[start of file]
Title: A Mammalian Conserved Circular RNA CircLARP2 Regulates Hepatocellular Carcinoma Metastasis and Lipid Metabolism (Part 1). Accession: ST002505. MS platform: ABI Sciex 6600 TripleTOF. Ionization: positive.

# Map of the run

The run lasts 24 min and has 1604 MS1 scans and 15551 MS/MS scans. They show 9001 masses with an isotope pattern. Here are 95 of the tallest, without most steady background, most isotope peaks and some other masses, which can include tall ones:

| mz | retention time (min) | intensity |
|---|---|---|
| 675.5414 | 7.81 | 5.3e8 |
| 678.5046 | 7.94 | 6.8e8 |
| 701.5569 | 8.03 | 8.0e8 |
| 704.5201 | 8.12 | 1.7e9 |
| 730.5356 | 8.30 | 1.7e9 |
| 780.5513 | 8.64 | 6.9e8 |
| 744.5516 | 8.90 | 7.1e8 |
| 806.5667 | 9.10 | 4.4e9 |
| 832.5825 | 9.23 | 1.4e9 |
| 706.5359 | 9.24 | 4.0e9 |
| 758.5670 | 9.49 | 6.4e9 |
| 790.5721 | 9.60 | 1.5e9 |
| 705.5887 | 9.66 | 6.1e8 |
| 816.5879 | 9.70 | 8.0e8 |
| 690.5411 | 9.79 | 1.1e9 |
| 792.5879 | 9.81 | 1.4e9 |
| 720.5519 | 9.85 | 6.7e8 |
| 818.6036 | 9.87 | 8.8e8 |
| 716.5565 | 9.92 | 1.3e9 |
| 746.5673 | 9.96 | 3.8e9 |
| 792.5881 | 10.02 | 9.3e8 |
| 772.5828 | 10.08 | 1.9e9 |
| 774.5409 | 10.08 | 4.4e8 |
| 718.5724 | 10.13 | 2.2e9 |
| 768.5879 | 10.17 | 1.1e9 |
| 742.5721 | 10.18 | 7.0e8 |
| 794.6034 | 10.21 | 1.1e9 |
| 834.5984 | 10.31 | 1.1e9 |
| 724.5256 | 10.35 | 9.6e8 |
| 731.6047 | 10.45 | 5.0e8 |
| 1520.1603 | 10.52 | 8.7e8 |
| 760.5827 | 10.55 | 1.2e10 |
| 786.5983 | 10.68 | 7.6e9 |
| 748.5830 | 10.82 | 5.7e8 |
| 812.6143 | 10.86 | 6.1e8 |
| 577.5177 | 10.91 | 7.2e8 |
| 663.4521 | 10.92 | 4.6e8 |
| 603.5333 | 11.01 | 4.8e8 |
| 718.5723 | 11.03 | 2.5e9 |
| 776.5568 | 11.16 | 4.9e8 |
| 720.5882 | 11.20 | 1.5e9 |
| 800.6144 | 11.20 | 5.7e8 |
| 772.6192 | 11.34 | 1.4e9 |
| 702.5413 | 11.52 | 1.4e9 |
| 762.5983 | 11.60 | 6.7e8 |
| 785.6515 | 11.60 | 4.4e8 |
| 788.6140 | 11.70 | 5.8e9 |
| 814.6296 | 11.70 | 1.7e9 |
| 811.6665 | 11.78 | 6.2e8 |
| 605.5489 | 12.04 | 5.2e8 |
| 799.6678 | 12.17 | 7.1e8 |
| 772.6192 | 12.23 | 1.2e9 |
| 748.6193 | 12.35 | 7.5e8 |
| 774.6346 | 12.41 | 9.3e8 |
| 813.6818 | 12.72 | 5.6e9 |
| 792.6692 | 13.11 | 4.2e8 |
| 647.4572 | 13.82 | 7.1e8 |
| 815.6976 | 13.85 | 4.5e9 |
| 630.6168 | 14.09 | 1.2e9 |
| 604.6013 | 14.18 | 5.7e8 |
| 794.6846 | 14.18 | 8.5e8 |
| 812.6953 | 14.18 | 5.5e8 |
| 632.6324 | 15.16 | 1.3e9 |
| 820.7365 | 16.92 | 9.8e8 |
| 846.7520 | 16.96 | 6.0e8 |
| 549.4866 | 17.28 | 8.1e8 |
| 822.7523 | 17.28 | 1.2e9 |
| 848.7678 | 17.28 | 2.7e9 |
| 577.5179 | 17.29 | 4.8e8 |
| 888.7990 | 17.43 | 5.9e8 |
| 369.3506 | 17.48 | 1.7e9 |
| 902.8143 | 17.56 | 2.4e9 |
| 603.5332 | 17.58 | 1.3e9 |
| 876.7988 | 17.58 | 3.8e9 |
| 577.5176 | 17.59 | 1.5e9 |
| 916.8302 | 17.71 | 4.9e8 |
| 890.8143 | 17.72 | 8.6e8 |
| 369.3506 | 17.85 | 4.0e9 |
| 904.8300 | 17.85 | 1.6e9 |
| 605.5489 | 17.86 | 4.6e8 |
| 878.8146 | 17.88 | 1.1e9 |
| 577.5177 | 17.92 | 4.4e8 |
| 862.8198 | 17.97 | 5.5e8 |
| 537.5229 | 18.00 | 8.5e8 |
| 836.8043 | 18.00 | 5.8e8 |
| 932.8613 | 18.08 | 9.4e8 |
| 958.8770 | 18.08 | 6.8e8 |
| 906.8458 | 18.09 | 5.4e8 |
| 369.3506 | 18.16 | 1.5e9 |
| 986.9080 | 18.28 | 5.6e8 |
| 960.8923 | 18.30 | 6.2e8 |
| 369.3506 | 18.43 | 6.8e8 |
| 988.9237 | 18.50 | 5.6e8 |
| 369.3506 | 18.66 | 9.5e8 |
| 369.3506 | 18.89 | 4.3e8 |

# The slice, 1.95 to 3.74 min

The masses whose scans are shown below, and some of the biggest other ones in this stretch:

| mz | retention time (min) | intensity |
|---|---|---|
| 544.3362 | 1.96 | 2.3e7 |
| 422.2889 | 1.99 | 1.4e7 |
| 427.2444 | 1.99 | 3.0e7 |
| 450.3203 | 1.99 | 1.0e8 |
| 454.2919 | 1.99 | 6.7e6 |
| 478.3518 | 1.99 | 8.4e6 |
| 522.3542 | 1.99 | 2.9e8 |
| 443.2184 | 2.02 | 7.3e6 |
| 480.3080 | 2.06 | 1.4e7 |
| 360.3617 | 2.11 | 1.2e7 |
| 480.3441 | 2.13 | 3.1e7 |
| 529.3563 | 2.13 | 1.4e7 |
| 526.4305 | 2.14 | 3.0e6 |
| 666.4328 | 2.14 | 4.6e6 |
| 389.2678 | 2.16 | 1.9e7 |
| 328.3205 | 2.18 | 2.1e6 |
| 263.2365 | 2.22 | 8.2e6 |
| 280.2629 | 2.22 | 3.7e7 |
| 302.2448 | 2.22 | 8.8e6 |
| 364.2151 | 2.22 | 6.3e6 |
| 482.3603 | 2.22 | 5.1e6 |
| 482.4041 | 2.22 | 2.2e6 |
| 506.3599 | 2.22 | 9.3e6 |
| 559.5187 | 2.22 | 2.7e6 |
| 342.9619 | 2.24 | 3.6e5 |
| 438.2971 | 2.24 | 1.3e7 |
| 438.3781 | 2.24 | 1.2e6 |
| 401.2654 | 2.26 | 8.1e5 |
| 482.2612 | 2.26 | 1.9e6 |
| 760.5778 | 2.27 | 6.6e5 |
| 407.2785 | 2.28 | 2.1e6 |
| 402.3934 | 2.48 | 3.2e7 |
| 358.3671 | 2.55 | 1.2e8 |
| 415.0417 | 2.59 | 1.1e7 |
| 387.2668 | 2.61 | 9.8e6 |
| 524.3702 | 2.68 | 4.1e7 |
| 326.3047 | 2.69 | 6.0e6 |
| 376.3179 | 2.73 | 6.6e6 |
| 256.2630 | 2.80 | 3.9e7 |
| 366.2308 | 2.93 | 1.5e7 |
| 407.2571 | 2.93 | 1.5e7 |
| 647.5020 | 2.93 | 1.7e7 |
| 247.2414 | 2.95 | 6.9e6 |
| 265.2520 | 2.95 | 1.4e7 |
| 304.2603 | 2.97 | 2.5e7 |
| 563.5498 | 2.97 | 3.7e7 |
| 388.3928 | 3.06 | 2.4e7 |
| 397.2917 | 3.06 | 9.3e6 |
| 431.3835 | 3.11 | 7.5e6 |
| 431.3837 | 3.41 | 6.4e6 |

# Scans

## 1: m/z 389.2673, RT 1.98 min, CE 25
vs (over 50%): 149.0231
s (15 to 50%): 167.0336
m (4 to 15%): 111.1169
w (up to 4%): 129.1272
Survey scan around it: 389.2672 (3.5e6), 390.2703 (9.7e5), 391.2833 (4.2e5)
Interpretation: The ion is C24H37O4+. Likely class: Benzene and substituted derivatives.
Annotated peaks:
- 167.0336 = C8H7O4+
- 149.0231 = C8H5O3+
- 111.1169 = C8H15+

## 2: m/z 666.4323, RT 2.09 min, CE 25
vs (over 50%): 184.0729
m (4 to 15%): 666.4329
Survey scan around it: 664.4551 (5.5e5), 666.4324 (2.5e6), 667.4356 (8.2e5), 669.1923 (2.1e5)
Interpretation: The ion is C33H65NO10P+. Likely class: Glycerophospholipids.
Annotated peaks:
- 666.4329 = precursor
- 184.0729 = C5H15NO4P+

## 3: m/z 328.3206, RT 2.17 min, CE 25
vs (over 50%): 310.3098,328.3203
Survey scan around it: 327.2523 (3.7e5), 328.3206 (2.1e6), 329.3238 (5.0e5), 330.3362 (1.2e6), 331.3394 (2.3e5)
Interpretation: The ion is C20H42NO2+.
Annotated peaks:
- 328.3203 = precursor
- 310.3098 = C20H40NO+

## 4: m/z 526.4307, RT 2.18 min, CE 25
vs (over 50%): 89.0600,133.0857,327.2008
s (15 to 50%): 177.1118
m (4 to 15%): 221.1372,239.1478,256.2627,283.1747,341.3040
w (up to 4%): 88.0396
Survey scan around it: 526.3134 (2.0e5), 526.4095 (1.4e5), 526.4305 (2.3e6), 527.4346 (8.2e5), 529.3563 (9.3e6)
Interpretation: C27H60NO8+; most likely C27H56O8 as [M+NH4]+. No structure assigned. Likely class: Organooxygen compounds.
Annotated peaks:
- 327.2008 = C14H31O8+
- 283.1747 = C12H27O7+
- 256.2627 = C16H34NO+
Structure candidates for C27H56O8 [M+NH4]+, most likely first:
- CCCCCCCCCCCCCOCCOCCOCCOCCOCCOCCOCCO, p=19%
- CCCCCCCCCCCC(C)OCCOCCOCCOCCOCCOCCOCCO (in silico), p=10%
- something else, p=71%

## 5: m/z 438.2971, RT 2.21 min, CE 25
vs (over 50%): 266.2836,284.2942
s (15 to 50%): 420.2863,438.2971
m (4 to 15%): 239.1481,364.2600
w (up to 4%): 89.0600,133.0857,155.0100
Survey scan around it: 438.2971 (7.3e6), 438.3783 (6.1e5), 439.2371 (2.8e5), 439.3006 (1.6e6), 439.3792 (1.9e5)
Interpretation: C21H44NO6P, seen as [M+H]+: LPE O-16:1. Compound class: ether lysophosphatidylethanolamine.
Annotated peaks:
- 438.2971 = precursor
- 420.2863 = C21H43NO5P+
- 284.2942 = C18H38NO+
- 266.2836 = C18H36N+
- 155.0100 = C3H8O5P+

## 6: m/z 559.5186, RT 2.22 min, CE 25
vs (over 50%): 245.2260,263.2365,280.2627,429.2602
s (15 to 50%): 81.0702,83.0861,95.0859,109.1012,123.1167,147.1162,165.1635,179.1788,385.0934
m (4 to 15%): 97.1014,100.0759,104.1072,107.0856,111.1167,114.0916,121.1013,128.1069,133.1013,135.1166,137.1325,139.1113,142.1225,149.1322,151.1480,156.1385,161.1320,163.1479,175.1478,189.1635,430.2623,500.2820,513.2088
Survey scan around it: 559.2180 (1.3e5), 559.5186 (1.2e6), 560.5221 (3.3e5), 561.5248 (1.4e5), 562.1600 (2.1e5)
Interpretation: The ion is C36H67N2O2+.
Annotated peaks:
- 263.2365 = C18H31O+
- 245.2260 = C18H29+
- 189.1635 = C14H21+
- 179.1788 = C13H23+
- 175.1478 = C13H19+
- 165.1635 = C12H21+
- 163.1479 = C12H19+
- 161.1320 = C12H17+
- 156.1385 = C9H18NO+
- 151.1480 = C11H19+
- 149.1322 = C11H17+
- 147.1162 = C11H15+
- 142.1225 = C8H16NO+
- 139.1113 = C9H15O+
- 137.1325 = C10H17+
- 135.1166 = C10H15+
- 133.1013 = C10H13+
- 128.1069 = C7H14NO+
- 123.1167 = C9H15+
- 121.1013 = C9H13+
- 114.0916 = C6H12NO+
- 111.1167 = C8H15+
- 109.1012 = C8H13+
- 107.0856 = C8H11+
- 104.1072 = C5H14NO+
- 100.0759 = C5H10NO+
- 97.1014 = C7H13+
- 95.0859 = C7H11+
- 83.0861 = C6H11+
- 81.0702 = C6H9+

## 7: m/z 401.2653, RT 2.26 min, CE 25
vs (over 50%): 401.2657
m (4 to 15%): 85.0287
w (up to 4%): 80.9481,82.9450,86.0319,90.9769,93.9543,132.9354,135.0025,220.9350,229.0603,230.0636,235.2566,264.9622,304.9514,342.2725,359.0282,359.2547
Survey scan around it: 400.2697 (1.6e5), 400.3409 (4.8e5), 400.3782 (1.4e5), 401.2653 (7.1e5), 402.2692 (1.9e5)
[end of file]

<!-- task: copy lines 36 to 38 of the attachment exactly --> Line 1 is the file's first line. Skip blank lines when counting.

| 1520.1603 | 10.52 | 8.7e8 |
| 760.5827 | 10.55 | 1.2e10 |
| 786.5983 | 10.68 | 7.6e9 |